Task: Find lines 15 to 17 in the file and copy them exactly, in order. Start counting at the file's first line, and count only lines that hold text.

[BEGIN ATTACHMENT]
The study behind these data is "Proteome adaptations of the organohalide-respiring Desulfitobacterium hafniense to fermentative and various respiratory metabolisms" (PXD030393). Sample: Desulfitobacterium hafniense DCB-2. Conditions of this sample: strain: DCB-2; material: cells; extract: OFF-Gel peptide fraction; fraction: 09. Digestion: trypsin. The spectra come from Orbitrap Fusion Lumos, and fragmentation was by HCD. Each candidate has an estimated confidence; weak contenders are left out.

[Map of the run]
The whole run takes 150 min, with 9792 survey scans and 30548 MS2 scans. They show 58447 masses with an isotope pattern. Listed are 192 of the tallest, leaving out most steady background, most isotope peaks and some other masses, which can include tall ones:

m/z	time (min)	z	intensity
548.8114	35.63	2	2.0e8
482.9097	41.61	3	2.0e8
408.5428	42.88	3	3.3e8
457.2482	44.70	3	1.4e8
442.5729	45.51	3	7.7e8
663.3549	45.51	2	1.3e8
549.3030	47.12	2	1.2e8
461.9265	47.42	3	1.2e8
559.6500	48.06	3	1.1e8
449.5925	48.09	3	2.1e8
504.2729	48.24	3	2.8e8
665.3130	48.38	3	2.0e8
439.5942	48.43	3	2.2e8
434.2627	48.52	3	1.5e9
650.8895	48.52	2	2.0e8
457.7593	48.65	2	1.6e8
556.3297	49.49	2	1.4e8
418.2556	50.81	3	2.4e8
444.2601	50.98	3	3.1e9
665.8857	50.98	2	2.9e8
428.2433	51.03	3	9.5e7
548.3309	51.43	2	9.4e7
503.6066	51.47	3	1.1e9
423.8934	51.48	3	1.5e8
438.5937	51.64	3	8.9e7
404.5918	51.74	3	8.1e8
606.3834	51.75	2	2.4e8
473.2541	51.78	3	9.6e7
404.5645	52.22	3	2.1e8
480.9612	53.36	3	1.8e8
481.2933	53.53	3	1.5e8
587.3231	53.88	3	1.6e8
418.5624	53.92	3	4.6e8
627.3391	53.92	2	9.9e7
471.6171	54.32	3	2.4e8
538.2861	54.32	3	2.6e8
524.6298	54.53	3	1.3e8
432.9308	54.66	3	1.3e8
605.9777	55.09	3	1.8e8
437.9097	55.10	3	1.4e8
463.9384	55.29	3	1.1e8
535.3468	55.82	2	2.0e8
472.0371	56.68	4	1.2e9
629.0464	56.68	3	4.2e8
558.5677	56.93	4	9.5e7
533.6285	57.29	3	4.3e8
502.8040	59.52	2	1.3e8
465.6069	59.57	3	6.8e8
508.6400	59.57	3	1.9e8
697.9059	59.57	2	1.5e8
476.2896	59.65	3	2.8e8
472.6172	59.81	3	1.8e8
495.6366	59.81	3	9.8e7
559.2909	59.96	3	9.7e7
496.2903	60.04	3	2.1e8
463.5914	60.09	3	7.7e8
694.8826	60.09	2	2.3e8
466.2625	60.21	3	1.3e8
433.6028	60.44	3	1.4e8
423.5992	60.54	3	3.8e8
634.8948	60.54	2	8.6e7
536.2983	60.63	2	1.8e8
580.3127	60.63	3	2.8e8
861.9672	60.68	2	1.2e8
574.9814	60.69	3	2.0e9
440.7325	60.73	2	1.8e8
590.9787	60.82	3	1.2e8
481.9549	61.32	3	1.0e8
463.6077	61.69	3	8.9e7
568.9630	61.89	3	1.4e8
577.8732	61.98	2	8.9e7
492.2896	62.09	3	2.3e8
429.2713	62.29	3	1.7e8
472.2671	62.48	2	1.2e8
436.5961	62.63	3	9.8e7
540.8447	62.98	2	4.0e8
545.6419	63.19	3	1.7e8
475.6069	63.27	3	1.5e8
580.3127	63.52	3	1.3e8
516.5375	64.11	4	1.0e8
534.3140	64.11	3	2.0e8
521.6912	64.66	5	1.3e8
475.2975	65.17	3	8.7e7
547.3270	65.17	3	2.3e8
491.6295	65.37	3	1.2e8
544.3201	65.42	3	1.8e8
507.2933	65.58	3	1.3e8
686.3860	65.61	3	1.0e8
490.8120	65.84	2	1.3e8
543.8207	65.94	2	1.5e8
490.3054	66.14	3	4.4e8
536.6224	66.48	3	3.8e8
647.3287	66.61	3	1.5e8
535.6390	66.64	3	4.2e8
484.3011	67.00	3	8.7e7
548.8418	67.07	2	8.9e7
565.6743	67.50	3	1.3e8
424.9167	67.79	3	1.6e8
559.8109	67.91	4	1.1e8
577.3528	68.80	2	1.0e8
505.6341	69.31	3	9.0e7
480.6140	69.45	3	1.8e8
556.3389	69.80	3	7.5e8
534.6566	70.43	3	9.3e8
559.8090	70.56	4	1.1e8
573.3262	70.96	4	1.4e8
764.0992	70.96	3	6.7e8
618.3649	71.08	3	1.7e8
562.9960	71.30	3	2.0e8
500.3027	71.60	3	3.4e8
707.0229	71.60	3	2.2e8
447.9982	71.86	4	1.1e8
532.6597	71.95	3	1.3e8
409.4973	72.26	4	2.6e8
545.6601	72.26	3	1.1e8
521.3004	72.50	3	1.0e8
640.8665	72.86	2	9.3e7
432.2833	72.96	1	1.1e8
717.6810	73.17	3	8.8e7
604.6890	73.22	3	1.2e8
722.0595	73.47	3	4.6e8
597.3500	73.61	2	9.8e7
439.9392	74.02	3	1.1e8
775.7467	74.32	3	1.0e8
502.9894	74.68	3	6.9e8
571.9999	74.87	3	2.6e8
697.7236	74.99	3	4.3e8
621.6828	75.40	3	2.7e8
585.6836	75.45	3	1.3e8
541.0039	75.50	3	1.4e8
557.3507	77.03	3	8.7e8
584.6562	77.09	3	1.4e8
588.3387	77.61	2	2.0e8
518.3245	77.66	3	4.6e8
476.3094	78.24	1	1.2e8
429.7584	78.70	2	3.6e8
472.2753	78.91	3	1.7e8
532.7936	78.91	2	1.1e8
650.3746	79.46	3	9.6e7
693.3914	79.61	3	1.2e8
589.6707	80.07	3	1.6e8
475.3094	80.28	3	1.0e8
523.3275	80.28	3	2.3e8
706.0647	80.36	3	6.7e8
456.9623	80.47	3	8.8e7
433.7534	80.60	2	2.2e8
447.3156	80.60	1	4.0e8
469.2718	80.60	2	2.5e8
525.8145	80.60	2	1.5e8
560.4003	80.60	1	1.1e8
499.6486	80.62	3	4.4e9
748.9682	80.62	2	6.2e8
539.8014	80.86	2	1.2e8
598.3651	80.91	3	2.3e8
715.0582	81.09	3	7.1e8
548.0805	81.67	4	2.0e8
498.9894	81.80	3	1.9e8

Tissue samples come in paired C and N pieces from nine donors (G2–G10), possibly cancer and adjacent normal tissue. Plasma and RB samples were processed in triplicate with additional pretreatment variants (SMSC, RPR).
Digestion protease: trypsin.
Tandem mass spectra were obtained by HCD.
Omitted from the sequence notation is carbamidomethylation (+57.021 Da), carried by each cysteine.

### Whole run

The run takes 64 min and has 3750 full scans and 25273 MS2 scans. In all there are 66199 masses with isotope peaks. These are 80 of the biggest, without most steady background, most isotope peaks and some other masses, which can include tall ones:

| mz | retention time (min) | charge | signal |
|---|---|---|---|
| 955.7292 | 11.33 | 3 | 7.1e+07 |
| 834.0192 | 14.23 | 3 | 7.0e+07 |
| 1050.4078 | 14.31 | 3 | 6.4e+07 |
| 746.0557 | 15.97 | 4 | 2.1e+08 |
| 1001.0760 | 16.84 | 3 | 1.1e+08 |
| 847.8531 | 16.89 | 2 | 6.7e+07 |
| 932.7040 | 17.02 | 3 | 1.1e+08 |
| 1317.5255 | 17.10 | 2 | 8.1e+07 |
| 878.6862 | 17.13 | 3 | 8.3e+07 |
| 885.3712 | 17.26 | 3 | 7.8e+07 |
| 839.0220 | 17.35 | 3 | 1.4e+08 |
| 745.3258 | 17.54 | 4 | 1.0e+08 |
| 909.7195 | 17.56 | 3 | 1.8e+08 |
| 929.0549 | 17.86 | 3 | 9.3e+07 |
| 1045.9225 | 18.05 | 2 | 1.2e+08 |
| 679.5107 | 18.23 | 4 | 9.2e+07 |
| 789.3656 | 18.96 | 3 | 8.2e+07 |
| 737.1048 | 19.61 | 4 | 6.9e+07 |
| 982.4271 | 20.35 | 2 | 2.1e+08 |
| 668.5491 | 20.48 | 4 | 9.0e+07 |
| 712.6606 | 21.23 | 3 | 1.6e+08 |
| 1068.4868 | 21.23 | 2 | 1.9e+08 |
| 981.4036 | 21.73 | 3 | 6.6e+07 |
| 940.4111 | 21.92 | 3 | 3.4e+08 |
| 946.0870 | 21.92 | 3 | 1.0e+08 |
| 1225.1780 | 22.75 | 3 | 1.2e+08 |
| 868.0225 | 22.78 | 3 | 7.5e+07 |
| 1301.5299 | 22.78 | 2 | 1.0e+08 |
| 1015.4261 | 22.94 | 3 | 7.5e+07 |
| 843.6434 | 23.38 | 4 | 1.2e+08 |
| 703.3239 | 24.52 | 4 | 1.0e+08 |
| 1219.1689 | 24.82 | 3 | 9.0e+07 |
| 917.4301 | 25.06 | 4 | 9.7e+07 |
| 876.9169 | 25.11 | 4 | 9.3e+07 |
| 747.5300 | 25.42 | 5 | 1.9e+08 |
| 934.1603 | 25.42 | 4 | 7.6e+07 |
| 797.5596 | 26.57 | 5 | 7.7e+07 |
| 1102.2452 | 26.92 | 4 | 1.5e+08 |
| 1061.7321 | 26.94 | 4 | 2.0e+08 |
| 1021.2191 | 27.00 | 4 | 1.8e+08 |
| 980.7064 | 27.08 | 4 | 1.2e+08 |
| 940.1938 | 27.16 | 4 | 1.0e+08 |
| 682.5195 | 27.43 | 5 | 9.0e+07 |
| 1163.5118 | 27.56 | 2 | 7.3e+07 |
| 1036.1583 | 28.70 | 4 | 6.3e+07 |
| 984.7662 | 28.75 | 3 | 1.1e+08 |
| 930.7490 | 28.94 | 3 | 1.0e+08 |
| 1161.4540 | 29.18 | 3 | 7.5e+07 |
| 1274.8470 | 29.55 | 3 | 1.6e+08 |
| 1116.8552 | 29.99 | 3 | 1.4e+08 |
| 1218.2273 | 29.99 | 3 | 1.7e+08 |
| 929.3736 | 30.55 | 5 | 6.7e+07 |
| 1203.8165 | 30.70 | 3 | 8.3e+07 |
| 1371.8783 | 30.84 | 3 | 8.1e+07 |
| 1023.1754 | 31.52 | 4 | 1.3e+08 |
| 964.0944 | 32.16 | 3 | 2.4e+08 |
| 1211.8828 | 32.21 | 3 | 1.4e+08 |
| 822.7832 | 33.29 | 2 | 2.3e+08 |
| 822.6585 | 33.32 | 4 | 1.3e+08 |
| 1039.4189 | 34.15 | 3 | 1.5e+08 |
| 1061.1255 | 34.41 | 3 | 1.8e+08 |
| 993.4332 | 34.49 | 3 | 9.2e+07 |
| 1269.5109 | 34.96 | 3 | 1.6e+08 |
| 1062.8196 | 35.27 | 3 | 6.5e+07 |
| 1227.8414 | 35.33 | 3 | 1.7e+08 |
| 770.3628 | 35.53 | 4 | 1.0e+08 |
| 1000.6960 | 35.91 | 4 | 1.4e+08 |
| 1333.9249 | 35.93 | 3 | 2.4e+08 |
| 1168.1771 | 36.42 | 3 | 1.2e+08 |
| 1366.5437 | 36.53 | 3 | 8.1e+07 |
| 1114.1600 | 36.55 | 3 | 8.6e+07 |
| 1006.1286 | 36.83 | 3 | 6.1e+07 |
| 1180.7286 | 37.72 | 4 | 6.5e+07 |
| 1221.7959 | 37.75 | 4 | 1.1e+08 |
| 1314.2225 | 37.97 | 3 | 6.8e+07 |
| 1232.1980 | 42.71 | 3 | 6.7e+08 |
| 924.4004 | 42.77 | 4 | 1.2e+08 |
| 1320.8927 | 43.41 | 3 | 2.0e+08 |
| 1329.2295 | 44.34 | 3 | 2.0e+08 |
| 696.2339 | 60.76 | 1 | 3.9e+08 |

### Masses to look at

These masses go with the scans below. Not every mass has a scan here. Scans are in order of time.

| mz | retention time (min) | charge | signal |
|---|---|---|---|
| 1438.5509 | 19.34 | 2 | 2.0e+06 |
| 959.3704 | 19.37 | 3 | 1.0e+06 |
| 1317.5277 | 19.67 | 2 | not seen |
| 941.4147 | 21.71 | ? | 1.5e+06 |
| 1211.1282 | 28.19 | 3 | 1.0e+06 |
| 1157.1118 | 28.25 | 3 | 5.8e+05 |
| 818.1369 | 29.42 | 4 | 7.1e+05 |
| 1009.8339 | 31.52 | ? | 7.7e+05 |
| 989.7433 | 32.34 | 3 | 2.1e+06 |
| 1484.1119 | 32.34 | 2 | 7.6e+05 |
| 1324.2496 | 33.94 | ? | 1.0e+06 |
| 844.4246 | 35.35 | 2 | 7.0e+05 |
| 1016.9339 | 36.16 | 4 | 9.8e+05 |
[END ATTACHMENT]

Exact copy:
504.2729	48.24	3	2.8e8
665.3130	48.38	3	2.0e8
439.5942	48.43	3	2.2e8